Now, Lily tells me, they planned a party for fellow hemodialysis patients celebrating birthdays in November, which includes Minga. The patients brought all the decorations and food. Minga brought a cake.
I’m not happy to see her still in that wheel chair — she needs to get back on her feet and walking or she’ll lose muscle strength to do so — but I love the look of joyful contentment on her face. That’s her daughter Ana, behind over Minga’s right shoulder. The others in the pic are patients, or family members. There are some quite young people who get dialysis. Their prospects are grim. You can’t live on dialysis forever, and the transplant list has thousands of names on it.
I know El Yunque National Forest in Puerto Rico very well, both from vacationing on the island and from my time in Peace Corps training at Camp Crozier. We had time to explore the island, and one of its treasures is this pristine tropical forest.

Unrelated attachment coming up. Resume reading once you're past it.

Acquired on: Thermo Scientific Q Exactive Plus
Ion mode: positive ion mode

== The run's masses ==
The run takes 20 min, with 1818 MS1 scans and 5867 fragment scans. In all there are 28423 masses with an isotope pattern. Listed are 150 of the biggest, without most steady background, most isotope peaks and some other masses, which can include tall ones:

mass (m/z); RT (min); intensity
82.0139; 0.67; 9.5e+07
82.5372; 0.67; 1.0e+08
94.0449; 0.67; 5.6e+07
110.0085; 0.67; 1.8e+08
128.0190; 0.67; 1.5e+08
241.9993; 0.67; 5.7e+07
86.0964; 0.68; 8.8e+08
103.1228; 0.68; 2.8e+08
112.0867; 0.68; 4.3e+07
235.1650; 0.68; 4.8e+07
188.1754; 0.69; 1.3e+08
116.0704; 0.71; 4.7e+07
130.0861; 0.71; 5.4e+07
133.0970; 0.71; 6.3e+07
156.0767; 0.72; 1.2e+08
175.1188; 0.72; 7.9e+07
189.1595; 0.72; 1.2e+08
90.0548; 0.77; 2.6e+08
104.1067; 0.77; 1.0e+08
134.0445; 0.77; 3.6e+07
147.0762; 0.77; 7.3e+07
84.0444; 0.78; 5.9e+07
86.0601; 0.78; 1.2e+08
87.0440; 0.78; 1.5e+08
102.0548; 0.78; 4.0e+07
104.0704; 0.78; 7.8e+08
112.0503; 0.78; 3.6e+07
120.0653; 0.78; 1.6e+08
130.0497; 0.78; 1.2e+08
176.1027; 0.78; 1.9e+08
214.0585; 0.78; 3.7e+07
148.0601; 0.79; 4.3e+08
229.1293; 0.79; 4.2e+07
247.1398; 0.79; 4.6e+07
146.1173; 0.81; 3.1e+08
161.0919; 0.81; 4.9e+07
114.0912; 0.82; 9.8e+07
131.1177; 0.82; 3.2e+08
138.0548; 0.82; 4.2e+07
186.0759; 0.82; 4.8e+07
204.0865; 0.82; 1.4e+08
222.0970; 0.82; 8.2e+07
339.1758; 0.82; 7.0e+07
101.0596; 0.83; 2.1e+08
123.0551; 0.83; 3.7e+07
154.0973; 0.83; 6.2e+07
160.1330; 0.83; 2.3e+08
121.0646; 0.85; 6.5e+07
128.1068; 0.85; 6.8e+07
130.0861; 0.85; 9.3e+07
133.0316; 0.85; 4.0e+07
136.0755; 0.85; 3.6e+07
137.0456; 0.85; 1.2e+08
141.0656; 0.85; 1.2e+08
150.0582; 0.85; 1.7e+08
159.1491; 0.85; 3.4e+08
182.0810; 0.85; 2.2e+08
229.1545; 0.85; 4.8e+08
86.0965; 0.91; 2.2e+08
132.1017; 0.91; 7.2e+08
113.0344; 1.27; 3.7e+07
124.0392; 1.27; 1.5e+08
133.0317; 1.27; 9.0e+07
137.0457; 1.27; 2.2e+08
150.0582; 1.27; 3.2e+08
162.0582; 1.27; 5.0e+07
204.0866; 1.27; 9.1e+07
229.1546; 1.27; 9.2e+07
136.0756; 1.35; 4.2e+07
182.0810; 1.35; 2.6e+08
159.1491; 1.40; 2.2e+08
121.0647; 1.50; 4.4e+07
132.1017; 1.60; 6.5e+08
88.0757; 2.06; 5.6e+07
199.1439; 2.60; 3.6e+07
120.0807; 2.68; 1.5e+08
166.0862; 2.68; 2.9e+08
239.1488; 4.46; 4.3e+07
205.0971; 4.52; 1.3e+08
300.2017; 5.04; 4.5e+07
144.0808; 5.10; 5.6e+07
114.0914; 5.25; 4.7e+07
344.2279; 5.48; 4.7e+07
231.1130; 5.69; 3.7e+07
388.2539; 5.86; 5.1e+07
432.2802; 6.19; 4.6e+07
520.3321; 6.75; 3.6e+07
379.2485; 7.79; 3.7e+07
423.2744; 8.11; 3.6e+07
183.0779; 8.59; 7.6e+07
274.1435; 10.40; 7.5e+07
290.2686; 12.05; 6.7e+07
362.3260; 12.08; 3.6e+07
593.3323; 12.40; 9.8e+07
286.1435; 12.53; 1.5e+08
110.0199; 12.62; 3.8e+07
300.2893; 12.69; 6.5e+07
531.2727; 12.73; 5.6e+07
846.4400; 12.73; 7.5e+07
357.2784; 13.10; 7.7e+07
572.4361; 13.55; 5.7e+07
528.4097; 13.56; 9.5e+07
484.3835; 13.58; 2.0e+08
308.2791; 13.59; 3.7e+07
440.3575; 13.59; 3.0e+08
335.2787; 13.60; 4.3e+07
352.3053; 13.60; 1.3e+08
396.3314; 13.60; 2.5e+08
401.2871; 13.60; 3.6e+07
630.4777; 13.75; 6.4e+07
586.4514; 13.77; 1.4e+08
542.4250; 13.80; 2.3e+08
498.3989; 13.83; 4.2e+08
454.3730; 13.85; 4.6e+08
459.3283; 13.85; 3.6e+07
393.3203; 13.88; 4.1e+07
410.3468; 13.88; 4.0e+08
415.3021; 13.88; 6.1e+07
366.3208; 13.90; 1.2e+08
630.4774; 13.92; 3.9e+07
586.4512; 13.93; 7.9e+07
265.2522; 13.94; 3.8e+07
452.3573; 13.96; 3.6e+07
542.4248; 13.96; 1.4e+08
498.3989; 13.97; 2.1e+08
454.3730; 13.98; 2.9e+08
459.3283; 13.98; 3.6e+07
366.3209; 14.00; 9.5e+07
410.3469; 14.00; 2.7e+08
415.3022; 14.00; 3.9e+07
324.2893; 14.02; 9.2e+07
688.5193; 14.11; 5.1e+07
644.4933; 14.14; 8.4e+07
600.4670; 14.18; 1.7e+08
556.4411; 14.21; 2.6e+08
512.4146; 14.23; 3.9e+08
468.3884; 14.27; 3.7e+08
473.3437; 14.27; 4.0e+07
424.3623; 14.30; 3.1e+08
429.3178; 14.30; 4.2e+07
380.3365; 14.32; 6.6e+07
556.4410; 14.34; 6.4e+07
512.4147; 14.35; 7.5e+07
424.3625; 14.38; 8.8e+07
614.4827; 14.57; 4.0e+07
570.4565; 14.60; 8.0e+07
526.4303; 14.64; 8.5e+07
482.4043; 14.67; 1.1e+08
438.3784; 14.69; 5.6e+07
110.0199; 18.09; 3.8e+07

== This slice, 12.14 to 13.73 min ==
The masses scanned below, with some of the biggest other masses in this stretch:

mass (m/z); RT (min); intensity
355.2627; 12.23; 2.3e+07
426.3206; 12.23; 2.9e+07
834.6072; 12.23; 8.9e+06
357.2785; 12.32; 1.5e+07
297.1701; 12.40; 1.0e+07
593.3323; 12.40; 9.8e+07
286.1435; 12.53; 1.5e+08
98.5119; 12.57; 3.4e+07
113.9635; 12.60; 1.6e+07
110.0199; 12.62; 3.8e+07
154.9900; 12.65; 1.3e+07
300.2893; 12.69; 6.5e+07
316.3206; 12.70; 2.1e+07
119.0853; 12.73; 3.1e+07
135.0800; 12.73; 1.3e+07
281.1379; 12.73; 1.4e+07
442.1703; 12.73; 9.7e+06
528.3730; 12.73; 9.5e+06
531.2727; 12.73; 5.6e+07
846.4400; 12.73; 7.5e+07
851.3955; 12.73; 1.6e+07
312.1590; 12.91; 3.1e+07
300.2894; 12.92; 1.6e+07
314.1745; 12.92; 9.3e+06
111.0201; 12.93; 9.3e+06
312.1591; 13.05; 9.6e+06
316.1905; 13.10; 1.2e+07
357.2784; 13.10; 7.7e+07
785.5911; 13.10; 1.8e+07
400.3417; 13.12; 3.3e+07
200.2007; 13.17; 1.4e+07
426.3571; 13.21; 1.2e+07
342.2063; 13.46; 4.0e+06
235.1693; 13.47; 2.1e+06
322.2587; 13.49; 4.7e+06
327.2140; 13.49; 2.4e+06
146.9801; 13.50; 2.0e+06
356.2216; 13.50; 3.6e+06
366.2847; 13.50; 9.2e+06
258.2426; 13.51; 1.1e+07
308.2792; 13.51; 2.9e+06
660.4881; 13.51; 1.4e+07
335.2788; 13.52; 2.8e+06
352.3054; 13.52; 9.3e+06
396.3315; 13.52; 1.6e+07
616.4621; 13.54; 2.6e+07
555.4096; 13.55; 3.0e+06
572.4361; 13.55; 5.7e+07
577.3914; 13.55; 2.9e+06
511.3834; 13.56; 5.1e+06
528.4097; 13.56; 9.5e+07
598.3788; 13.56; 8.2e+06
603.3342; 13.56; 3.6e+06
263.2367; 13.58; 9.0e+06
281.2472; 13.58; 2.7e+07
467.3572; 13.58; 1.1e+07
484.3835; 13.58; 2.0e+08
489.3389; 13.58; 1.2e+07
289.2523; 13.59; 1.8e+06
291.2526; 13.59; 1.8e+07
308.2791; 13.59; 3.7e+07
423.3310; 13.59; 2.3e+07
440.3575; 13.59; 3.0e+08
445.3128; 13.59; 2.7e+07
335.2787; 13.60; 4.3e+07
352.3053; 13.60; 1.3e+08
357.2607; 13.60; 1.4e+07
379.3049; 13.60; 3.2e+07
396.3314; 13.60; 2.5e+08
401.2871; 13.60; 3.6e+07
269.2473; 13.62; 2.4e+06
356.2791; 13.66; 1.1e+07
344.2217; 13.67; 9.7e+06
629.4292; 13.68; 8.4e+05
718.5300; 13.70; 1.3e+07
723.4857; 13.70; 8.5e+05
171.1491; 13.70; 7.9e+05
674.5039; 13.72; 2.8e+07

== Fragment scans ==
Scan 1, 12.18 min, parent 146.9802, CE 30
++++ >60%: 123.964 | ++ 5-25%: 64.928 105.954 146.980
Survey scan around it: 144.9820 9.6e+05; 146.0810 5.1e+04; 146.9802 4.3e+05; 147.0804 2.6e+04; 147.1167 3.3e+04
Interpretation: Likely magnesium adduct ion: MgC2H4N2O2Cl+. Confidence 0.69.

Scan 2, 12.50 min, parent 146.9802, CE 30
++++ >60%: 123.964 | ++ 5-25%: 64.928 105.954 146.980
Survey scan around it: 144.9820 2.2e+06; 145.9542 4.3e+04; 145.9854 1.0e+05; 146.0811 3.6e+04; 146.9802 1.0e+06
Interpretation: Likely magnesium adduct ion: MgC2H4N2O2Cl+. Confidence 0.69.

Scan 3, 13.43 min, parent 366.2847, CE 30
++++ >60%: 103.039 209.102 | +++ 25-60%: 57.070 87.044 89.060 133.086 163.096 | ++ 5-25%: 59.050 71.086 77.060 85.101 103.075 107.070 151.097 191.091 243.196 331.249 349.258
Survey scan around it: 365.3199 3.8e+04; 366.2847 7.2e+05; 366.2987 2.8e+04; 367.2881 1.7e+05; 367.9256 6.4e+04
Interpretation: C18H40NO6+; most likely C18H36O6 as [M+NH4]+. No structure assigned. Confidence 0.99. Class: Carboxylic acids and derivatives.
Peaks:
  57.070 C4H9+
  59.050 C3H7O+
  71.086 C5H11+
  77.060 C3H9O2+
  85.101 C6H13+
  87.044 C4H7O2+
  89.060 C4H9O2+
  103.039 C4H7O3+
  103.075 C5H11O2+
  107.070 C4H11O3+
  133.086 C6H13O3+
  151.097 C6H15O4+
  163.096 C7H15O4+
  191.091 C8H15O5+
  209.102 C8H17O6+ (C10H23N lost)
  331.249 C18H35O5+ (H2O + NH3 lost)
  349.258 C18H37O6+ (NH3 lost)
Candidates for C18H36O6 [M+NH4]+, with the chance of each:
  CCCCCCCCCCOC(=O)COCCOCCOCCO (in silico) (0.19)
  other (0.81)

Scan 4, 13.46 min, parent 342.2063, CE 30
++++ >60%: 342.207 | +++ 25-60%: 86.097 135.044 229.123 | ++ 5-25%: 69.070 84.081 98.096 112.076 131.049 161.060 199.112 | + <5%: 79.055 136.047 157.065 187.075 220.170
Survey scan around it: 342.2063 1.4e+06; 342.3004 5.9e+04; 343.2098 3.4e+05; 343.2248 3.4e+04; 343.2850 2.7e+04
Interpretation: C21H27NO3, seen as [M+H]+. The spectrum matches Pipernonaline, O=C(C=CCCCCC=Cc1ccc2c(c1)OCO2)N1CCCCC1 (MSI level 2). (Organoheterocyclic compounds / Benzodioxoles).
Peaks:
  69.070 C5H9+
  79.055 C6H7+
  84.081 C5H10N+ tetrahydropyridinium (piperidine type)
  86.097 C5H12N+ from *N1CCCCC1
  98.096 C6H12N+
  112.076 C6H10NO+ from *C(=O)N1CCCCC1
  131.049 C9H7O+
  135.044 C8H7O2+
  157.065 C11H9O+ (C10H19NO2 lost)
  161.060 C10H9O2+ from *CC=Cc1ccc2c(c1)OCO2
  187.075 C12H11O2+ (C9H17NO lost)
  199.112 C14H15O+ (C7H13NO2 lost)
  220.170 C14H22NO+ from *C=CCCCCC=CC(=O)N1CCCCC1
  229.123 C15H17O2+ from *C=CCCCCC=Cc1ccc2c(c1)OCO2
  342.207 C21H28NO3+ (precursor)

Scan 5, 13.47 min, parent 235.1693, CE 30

El Yunque has suffered a staggering loss of its insect population over the years, attributable to a warming climate. With the loss of insects comes loss of birds, butterflies, and other creatures farther up the food chain.
Does it matter if the world has fewer annoying bugs? Actually, it does.
“Thirty-five percent of the world’s plant crops requires pollination by bees, wasps and other animals. And arthropods are more than just pollinators. They’re the planet’s wee custodians, toiling away in unnoticed or avoided corners. They chew up rotting wood and eat carrion. “And none of us want to have more carcasses around,” Schowalter said. Wild insects provide $57 billion worth of six-legged labor in the United States each year, according to a 2006 estimate.
The loss of insects and arthropods could further rend the rain forest’s food web, Lister warned, causing plant species to go extinct without pollinators. “If the tropical forests go it will be yet another catastrophic failure of the whole Earth system,” he said, “that will feed back on human beings in an almost unimaginable way.”